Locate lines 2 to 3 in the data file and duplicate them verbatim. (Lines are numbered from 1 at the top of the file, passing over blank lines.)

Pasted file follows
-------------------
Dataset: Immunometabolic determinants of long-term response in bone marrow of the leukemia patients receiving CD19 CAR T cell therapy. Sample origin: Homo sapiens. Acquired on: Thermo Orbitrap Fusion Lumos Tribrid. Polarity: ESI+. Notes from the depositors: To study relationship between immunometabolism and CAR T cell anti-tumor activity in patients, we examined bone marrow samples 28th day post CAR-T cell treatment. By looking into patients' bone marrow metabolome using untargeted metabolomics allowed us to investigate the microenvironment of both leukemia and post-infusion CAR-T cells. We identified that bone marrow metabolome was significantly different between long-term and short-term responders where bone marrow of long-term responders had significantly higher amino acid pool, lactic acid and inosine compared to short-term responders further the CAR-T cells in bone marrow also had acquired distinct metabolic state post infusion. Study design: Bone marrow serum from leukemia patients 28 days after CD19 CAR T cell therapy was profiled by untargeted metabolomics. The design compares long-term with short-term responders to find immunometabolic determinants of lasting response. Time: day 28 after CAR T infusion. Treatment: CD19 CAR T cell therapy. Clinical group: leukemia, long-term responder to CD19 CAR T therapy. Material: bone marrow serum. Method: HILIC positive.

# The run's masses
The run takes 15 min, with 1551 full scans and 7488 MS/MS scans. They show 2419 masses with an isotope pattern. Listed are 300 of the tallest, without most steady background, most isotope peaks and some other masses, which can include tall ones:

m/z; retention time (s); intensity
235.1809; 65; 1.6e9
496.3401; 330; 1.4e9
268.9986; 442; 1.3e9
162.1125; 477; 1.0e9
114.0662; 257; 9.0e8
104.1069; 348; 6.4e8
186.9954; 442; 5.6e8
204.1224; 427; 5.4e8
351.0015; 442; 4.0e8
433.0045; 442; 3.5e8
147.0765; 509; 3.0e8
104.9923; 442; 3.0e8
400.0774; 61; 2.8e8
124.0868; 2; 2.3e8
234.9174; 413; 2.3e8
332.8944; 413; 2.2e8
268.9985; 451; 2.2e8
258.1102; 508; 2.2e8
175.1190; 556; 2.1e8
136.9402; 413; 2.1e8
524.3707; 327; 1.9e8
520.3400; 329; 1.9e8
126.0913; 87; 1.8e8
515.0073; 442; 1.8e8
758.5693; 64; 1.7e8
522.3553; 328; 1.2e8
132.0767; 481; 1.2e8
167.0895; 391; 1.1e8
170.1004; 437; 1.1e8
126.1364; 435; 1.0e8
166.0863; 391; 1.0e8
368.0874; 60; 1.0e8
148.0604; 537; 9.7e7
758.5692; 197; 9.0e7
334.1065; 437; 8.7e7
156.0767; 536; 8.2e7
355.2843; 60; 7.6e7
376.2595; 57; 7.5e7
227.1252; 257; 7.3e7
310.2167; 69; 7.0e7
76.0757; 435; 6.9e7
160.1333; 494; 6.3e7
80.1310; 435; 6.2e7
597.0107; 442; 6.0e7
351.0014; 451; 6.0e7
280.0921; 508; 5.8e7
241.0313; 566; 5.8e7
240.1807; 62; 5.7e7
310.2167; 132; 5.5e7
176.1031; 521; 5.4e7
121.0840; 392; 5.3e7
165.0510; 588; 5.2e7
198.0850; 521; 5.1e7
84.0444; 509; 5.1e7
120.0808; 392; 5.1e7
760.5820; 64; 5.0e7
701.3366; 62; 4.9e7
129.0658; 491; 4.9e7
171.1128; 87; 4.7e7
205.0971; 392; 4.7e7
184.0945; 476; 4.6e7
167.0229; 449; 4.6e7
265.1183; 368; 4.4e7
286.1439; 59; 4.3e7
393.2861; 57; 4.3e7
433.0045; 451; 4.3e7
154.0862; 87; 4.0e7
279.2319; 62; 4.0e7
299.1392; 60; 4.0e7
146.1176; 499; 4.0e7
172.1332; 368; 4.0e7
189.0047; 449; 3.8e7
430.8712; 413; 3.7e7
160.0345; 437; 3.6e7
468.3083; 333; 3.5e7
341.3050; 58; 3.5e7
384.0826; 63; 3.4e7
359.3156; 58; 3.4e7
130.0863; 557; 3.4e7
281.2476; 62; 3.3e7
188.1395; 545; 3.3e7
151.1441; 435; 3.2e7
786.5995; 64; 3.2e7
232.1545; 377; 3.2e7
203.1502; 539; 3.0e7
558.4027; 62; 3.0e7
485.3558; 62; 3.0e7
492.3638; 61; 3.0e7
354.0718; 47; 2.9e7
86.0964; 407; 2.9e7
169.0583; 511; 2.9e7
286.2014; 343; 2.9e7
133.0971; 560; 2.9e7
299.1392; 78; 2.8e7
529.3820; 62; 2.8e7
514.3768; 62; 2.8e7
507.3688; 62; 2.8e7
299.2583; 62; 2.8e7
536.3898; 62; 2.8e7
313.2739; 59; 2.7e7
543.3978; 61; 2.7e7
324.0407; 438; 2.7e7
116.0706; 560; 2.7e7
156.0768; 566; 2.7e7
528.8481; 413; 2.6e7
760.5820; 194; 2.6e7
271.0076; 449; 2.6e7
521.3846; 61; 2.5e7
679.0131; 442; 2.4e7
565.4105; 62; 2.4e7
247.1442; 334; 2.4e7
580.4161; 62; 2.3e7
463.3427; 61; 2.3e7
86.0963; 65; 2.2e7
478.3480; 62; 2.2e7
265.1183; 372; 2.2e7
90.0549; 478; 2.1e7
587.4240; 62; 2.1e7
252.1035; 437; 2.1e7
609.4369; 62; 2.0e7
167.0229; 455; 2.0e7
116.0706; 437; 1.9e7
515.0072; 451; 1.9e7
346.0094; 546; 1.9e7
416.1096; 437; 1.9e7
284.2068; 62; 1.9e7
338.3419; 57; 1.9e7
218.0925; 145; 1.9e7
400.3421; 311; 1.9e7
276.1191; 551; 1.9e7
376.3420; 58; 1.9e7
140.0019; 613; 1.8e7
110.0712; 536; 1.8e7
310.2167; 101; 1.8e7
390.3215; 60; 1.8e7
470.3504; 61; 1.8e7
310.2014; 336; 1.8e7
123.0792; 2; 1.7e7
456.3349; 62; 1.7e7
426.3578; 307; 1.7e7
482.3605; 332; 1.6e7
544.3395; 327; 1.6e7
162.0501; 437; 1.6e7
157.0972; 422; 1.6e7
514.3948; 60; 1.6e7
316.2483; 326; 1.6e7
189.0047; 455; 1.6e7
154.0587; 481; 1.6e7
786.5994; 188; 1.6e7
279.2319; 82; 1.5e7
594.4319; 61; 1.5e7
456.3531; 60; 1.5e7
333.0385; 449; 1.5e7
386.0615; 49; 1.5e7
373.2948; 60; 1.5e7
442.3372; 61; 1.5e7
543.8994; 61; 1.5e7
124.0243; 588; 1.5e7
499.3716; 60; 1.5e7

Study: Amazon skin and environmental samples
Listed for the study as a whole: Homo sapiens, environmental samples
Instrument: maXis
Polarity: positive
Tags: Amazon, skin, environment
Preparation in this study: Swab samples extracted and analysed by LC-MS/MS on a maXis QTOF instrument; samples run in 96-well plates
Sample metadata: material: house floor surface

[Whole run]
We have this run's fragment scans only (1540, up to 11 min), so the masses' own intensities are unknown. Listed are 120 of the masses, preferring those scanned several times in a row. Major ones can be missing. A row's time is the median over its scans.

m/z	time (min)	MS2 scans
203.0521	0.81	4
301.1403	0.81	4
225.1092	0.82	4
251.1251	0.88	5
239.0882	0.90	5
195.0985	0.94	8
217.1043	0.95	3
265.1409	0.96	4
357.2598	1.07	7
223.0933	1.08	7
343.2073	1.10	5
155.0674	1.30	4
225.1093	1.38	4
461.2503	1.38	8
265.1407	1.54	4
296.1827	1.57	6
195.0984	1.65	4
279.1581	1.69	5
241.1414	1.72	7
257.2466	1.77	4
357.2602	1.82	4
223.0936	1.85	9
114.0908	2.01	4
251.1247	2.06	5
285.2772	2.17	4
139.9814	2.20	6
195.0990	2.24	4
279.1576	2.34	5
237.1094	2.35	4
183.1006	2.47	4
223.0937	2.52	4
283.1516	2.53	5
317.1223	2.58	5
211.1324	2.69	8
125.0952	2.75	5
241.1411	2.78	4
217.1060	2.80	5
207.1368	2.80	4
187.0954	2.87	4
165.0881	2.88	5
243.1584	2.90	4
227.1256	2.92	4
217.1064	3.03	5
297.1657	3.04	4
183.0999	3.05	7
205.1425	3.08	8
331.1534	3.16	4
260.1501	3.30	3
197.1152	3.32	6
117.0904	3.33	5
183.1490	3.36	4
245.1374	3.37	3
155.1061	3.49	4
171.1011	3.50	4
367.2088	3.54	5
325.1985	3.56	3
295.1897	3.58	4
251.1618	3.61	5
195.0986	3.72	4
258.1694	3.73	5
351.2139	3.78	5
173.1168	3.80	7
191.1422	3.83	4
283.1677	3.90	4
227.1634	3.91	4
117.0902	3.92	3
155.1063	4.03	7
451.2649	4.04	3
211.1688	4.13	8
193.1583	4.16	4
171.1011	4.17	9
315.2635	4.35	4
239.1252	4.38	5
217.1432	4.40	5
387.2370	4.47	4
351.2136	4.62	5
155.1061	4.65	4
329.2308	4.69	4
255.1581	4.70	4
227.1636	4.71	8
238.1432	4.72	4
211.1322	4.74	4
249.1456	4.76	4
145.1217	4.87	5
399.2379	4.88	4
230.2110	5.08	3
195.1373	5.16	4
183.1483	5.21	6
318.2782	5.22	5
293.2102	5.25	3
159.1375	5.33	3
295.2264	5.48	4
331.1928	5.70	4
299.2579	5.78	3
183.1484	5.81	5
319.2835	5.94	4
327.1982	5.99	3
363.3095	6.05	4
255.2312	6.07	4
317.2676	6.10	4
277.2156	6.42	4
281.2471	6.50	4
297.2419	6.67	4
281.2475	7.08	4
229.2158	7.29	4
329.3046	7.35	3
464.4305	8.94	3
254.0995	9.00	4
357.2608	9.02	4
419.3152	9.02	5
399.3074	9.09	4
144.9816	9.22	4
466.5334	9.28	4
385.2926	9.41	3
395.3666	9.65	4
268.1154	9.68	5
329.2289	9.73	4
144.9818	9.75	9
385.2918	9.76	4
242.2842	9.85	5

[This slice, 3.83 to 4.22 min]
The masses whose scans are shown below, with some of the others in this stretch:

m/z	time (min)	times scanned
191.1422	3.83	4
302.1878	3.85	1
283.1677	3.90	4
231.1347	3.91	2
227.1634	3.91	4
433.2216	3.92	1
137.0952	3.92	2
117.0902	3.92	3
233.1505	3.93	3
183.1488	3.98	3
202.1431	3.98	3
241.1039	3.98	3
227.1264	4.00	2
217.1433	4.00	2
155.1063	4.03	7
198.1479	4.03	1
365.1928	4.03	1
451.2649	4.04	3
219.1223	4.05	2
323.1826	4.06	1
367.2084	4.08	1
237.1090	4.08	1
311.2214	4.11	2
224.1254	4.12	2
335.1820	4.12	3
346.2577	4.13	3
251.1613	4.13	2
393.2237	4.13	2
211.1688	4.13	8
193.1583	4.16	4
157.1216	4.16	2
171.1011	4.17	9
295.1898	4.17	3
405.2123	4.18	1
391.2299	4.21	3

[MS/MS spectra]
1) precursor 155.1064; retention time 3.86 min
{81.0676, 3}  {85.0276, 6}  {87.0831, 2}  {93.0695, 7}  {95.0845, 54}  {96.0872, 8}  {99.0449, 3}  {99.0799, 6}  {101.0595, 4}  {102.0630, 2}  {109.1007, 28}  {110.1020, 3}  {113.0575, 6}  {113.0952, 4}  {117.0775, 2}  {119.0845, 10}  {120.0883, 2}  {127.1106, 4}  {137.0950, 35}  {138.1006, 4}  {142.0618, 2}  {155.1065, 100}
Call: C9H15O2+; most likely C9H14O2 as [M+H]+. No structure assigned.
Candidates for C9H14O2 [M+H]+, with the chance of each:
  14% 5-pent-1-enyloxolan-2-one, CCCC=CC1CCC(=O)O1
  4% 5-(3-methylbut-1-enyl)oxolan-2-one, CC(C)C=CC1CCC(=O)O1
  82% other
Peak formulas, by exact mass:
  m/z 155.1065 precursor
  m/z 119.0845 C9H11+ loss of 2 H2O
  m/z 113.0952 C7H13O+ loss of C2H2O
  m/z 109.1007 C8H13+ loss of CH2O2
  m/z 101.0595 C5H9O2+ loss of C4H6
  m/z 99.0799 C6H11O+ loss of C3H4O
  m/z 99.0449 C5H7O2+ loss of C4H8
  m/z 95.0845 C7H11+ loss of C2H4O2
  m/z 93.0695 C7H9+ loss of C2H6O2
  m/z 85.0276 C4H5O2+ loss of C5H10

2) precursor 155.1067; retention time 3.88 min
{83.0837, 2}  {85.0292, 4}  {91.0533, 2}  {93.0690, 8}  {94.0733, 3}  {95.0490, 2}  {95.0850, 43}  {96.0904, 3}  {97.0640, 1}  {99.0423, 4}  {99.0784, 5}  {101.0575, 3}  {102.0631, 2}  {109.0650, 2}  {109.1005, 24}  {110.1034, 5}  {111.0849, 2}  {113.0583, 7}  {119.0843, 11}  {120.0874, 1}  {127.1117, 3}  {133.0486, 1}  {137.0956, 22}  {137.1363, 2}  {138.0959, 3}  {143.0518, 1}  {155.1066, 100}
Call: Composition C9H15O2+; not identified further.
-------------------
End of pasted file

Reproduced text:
# The run's masses
The run takes 15 min, with 1551 full scans and 7488 MS/MS scans. They show 2419 masses with an isotope pattern. Listed are 300 of the tallest, without most steady background, most isotope peaks and some other masses, which can include tall ones: